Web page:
Manō Kiaʻi | Boyfriend tee - orange
Loose fitting boxy tee | 100% Organic cotton | Cuffed with embroidered shark tooth | Design in puffy paint | Designed in Hawaiʻi nei | Made in the USA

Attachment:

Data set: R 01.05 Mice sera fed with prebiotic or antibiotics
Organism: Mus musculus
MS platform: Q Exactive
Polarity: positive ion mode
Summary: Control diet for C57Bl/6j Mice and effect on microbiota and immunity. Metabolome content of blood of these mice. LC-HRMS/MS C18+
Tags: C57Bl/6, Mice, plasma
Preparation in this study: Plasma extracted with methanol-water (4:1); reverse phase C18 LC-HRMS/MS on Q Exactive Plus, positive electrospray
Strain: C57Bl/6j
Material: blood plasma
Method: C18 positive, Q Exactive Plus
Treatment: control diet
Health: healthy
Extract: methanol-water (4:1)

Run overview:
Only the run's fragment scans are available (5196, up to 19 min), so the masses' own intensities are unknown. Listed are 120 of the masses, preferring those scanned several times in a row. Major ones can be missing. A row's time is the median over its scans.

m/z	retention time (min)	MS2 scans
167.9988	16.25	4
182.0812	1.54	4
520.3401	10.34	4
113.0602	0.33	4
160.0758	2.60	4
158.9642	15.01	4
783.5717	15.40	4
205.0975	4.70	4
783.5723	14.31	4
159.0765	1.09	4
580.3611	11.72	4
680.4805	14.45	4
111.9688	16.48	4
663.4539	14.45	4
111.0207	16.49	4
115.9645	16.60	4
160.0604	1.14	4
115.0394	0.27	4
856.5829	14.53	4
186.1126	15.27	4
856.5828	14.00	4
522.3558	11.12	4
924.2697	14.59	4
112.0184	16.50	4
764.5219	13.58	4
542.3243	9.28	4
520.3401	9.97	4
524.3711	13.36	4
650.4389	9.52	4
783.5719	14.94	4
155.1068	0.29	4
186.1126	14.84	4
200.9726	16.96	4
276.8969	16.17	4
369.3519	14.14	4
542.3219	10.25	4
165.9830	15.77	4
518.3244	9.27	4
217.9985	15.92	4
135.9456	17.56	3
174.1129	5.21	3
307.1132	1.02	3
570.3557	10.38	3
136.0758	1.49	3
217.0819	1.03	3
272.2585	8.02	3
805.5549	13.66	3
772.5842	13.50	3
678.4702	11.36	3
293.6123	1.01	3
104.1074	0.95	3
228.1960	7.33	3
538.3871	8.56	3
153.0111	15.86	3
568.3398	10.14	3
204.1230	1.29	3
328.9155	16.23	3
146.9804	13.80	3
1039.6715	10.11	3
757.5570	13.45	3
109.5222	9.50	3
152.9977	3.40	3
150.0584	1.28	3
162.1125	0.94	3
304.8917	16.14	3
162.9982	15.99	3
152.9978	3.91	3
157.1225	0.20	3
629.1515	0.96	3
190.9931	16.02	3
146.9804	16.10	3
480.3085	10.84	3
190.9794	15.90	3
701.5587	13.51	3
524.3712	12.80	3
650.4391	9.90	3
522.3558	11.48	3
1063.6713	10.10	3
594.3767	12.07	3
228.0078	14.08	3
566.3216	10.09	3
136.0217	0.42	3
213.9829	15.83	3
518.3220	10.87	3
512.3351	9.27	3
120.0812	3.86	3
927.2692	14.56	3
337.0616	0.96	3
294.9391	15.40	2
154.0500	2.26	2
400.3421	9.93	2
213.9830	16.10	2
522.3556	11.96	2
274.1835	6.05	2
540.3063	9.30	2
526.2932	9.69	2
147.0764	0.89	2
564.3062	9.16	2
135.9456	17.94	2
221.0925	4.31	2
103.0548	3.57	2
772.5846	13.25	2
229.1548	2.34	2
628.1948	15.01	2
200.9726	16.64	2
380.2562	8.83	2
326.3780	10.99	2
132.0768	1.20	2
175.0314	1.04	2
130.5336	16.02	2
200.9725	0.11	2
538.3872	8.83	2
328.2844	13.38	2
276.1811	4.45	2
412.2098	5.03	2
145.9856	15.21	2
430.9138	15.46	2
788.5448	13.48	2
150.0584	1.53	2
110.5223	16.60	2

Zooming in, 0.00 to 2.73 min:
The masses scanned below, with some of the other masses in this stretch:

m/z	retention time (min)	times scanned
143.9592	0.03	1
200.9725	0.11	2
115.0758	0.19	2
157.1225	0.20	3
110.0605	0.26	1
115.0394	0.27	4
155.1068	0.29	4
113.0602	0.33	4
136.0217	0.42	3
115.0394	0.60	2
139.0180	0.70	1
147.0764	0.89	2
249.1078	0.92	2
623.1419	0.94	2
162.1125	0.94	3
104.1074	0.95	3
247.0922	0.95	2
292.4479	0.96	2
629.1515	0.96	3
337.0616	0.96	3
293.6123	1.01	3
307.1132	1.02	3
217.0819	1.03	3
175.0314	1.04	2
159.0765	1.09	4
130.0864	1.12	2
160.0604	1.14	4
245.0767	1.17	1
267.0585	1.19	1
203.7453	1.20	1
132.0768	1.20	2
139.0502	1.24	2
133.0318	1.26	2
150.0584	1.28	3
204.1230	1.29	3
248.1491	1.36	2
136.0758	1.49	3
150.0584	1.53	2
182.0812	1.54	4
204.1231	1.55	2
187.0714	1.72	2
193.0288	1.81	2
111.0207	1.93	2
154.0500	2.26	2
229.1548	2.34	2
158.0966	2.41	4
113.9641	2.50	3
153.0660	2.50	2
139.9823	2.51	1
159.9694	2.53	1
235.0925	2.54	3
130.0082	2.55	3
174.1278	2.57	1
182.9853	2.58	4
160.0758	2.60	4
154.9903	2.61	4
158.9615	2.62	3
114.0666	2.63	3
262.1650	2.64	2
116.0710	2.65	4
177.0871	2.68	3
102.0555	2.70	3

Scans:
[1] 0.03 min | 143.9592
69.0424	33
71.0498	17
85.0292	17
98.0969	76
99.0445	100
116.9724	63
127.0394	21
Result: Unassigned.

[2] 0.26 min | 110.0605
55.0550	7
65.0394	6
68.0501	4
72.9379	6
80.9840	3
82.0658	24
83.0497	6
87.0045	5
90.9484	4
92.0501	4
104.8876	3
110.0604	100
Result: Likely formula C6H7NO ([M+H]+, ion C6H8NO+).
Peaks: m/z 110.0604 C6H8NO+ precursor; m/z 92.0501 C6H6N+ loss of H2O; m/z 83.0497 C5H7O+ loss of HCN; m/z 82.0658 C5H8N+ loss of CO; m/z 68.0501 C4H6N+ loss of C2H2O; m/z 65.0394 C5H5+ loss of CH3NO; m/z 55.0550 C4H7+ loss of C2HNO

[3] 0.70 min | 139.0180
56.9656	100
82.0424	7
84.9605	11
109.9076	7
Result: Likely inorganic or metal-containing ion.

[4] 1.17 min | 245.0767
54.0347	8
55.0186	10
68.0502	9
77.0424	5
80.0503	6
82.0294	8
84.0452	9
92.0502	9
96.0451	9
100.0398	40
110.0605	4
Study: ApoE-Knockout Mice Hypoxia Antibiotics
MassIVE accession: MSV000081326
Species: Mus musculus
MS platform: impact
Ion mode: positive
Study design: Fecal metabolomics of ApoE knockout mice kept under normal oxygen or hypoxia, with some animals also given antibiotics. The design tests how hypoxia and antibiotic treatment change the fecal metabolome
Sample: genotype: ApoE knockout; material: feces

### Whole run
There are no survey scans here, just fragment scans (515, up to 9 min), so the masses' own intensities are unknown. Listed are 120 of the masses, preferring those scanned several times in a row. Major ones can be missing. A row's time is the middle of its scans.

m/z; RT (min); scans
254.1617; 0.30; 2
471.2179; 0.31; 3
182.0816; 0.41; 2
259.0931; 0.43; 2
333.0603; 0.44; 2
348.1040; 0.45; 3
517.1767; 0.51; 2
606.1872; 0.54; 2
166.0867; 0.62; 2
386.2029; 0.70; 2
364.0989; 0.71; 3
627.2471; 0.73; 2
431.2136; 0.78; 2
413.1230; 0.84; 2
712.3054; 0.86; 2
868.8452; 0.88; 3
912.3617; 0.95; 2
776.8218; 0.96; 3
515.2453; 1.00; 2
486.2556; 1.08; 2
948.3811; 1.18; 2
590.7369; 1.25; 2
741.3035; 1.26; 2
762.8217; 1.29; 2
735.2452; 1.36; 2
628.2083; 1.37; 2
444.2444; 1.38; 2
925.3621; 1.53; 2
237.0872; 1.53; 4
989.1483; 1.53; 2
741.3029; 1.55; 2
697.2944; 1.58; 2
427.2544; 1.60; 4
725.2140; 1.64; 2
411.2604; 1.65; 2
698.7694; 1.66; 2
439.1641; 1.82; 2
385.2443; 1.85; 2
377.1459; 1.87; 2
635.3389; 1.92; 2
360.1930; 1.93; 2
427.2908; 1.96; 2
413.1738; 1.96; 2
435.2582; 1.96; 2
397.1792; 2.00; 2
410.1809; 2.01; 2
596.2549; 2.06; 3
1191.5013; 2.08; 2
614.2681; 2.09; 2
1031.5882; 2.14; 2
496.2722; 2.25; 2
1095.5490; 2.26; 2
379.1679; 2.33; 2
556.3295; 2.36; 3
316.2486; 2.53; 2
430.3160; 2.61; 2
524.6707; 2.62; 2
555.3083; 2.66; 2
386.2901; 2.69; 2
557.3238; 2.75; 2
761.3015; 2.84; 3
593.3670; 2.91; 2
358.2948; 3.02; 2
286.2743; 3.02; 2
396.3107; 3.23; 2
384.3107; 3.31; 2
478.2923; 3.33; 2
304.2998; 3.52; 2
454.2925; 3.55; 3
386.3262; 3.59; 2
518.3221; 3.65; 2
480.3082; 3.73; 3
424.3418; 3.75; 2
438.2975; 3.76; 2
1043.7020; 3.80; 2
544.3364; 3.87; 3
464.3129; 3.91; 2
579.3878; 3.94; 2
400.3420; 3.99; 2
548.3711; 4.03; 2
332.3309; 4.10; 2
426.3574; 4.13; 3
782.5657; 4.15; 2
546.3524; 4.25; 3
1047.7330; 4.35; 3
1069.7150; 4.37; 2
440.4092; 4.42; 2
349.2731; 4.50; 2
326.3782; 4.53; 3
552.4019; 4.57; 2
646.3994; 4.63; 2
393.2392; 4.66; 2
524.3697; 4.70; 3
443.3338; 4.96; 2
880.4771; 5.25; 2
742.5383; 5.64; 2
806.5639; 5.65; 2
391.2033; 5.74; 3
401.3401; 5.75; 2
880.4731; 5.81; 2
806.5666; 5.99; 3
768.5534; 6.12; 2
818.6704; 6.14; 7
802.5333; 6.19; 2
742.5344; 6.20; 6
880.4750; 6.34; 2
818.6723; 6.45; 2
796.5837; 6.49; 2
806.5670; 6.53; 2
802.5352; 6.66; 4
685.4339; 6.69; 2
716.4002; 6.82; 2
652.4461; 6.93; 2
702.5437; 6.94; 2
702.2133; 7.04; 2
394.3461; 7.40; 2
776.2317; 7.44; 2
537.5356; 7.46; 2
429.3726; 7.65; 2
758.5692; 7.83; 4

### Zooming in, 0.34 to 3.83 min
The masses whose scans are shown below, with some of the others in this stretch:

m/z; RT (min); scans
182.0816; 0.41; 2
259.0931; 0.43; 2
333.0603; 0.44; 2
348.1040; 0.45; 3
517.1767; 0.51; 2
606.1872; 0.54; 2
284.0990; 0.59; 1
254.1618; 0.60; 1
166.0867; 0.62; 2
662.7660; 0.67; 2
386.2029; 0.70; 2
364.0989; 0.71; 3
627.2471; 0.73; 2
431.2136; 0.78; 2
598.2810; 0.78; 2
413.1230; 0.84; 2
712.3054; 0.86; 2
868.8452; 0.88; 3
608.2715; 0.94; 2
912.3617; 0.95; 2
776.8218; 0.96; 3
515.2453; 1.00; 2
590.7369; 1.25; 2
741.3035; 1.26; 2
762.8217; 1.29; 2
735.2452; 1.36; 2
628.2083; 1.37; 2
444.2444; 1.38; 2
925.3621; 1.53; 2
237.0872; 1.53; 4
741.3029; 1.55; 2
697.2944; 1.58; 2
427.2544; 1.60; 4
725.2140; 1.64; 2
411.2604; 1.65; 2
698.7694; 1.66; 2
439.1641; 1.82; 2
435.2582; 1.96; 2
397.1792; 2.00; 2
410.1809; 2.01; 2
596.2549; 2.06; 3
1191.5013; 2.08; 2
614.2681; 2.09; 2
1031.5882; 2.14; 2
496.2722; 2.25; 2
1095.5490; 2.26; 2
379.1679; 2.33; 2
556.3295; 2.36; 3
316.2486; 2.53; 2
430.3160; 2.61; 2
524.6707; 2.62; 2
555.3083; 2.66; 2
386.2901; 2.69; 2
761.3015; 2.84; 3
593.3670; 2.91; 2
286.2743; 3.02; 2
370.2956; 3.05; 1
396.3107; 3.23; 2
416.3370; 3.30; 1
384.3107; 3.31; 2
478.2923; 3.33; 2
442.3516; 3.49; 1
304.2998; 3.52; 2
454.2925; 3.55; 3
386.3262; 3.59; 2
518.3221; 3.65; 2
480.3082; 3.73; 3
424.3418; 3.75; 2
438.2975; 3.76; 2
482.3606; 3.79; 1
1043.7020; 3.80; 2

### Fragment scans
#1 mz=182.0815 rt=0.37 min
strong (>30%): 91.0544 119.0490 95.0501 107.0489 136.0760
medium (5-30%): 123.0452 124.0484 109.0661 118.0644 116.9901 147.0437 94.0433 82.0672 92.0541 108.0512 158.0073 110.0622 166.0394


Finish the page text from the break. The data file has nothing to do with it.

Remembering our place in the order of things is important, yet seems increasingly difficult for humans. Animals like manō (sharks) remind us how powerless we are when we enter their aqueous realm. There are manō who protect (manō kiaʻi and manō aliʻi) and manō who harm (manō ʻai kanaka - sharks that eat people). Each ʻāina had its own manō kiaʻi whose job was to protect the people from other manō entering those waters seeking to prey on them or cause trouble. Some manō kiaʻi were ʻaumākua (guardians) who were cared for daily by a family member, like Kaʻahupāhau, defender of Puʻuloa. Protectors versus predators is also one of the undeniable dynamics of the human experience. There have always been those who perpetuate violence and harm (whether physical, emotional, or spiritual) and those who seek to protect people and places from it. Kahalaopuna, the beauty from the Kahaukani wind and the Tuahine rain of Mānoa, died by the abusive hand of her kāne, Kauhi, who then took on the form of a manō ʻai kanaka. During her lifetime, she was a very skilled surfer who frequented the shores of Kou. When you surf Kalehuawehe, envision Kahalaopuna out in the lineup, upstaging Kauhi and Oʻahu chief Kākuhihewa as she expertly rides the best wave of the day without wetting her lei of lehua and ʻilima (he kāʻeʻaʻeʻa pulu ʻole nō). Also recall the manō kiaʻi who have defended that very break, like Kaʻahupāhau, Kahiʻukā and Kaʻehuikimanōopuʻuloa (his story on back).